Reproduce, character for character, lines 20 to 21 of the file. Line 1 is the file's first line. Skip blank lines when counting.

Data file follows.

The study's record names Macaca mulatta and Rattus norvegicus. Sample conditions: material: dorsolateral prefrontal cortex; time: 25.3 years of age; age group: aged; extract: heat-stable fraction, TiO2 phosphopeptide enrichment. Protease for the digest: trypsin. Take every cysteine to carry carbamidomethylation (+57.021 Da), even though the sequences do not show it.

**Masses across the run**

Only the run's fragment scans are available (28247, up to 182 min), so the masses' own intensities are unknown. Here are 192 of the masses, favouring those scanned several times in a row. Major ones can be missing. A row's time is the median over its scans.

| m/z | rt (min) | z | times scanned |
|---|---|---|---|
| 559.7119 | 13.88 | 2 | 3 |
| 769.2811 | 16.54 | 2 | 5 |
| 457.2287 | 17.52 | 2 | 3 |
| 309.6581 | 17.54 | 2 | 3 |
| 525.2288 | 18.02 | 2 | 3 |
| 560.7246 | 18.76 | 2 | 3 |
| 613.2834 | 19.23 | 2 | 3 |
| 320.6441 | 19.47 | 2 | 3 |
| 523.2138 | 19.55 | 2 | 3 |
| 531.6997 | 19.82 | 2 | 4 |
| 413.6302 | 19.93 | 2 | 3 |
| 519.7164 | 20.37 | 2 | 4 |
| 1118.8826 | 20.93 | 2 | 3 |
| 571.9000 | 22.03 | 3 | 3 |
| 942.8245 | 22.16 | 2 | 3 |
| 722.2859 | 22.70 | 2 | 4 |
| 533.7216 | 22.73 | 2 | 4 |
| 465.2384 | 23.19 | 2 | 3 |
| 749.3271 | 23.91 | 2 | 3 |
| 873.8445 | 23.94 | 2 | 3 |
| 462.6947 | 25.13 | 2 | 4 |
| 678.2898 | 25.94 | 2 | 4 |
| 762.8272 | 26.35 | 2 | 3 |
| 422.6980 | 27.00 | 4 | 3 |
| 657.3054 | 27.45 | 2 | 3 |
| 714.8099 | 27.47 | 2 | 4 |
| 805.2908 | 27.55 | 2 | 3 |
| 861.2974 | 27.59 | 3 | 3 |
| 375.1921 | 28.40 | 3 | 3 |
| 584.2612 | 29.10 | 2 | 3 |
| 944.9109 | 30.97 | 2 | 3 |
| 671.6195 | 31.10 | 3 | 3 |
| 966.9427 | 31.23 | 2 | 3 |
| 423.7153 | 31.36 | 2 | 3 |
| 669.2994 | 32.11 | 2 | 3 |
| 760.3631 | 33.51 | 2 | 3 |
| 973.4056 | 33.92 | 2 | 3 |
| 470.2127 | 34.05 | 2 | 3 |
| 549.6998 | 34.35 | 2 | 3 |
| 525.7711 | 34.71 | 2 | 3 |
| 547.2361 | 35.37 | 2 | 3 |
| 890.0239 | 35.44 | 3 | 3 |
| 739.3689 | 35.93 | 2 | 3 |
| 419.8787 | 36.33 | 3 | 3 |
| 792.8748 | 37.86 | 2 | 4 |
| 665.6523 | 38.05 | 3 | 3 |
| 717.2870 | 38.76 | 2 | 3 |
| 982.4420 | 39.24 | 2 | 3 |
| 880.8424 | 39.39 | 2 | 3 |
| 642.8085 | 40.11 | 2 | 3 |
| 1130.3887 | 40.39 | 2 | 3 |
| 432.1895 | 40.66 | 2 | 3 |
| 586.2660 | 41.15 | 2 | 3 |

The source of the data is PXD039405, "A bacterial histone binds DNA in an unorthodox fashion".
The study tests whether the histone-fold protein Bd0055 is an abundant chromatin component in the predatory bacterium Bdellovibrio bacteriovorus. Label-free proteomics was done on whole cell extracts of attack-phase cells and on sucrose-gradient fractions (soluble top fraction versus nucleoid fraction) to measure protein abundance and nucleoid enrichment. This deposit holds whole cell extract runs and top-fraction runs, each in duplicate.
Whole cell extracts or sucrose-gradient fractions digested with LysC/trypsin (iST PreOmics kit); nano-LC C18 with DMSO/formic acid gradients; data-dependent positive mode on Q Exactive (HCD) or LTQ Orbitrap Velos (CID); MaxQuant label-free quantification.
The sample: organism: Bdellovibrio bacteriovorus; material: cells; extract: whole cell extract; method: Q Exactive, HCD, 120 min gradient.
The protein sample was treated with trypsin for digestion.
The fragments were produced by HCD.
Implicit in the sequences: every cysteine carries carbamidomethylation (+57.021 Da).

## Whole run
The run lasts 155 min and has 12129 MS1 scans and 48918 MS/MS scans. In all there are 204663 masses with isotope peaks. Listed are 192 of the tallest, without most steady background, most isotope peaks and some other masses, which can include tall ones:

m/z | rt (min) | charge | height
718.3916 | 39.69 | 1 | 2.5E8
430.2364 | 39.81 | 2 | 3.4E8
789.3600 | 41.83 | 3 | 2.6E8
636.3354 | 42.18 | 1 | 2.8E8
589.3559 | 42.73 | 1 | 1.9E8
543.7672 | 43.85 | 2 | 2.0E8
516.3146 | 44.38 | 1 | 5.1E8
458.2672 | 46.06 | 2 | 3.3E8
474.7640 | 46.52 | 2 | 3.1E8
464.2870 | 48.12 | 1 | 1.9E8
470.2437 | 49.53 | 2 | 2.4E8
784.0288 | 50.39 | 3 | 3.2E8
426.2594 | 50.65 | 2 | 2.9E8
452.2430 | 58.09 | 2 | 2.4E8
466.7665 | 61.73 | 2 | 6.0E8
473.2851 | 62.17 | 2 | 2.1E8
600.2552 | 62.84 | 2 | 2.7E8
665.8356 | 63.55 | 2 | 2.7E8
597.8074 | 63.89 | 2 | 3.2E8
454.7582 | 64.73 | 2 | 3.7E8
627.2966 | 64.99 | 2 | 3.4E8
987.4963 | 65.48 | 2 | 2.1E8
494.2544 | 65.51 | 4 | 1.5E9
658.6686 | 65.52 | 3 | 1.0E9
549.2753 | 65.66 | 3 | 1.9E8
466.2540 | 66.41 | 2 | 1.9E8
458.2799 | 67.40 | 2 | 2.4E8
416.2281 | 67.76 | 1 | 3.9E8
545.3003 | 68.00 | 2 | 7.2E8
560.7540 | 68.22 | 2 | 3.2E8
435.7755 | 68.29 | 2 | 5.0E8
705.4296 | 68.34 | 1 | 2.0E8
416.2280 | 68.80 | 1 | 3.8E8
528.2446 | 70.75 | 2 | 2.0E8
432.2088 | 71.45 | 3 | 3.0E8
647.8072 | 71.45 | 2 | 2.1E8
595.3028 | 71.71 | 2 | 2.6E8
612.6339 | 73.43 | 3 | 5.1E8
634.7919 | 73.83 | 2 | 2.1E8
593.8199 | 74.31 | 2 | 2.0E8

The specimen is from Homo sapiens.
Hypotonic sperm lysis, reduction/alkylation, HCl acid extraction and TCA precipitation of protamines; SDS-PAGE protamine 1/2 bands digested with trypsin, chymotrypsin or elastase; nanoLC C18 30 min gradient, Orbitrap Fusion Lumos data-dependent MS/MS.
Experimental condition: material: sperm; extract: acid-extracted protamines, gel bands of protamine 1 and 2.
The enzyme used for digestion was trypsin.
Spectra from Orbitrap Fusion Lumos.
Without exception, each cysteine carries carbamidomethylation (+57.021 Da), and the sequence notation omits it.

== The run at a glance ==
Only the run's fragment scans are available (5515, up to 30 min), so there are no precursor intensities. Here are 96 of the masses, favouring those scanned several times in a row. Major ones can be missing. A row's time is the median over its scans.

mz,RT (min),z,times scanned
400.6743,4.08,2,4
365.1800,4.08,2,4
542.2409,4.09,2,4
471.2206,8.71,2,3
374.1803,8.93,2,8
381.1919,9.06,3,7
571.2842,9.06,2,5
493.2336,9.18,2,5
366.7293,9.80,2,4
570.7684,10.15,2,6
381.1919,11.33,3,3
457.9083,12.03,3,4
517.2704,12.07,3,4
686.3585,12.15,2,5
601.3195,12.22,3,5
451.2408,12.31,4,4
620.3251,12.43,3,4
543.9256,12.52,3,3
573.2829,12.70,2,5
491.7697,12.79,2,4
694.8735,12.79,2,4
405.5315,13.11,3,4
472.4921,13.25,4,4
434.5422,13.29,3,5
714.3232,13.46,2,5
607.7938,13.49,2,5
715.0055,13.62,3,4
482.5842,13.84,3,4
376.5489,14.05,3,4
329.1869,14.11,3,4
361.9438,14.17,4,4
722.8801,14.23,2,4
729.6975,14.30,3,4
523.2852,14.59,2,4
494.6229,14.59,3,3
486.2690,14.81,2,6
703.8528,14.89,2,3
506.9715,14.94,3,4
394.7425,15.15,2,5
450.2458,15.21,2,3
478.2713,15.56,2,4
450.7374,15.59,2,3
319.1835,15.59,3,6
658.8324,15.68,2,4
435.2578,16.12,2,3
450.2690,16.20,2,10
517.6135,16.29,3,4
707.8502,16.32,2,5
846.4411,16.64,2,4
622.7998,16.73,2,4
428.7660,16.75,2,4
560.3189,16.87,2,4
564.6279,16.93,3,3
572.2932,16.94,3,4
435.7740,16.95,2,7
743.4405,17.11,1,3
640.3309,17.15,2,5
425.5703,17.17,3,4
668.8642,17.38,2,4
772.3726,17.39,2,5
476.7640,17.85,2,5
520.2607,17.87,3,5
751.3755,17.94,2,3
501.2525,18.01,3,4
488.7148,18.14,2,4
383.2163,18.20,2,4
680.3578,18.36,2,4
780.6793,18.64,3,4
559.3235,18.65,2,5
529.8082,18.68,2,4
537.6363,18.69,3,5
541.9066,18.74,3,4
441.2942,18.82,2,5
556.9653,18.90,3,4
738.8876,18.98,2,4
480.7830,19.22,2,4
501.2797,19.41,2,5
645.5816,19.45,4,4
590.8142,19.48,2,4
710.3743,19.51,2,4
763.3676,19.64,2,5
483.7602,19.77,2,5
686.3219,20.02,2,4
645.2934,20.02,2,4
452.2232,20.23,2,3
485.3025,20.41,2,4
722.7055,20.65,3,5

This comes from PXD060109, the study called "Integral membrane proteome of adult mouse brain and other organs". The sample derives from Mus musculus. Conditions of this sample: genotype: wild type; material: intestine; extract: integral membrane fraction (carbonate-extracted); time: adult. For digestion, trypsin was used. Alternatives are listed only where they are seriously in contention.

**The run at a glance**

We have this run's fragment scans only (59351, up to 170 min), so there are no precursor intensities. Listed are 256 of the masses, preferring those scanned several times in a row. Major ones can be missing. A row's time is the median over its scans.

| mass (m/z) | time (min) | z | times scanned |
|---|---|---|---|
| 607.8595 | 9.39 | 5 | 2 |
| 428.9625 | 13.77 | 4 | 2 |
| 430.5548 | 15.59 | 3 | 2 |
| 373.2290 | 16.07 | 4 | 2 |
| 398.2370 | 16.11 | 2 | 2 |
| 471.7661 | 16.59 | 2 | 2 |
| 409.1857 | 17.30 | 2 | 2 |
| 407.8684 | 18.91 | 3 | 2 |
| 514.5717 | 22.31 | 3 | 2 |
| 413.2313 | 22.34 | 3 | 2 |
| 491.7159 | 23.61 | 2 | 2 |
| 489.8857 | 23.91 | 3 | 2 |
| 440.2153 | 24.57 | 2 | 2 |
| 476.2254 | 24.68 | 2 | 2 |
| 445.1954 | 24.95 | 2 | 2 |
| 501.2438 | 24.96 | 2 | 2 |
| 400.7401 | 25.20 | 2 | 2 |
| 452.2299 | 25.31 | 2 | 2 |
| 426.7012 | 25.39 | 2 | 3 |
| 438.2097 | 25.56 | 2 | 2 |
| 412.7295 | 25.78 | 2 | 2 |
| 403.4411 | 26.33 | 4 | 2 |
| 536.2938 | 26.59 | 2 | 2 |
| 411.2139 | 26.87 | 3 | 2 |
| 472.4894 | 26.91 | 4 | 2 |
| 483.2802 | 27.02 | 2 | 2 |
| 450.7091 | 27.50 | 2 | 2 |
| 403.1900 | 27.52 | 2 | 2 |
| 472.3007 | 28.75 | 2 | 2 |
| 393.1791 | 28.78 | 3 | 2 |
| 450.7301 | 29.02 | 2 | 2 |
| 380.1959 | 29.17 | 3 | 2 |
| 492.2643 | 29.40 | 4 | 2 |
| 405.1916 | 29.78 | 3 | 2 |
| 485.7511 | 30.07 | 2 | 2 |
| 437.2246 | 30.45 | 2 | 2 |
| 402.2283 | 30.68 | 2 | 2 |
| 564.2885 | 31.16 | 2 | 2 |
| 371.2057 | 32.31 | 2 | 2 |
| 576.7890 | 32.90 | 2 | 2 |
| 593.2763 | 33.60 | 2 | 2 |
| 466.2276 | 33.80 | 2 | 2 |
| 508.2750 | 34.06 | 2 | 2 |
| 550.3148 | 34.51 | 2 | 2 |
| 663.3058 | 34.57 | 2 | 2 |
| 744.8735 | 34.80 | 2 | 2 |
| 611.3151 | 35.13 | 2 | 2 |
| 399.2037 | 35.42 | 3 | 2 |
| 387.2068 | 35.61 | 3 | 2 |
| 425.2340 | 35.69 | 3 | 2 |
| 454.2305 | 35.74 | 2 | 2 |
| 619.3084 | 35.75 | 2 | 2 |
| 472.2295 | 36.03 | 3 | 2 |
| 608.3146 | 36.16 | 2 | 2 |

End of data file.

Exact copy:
| 942.8245 | 22.16 | 2 | 3 |
| 722.2859 | 22.70 | 2 | 4 |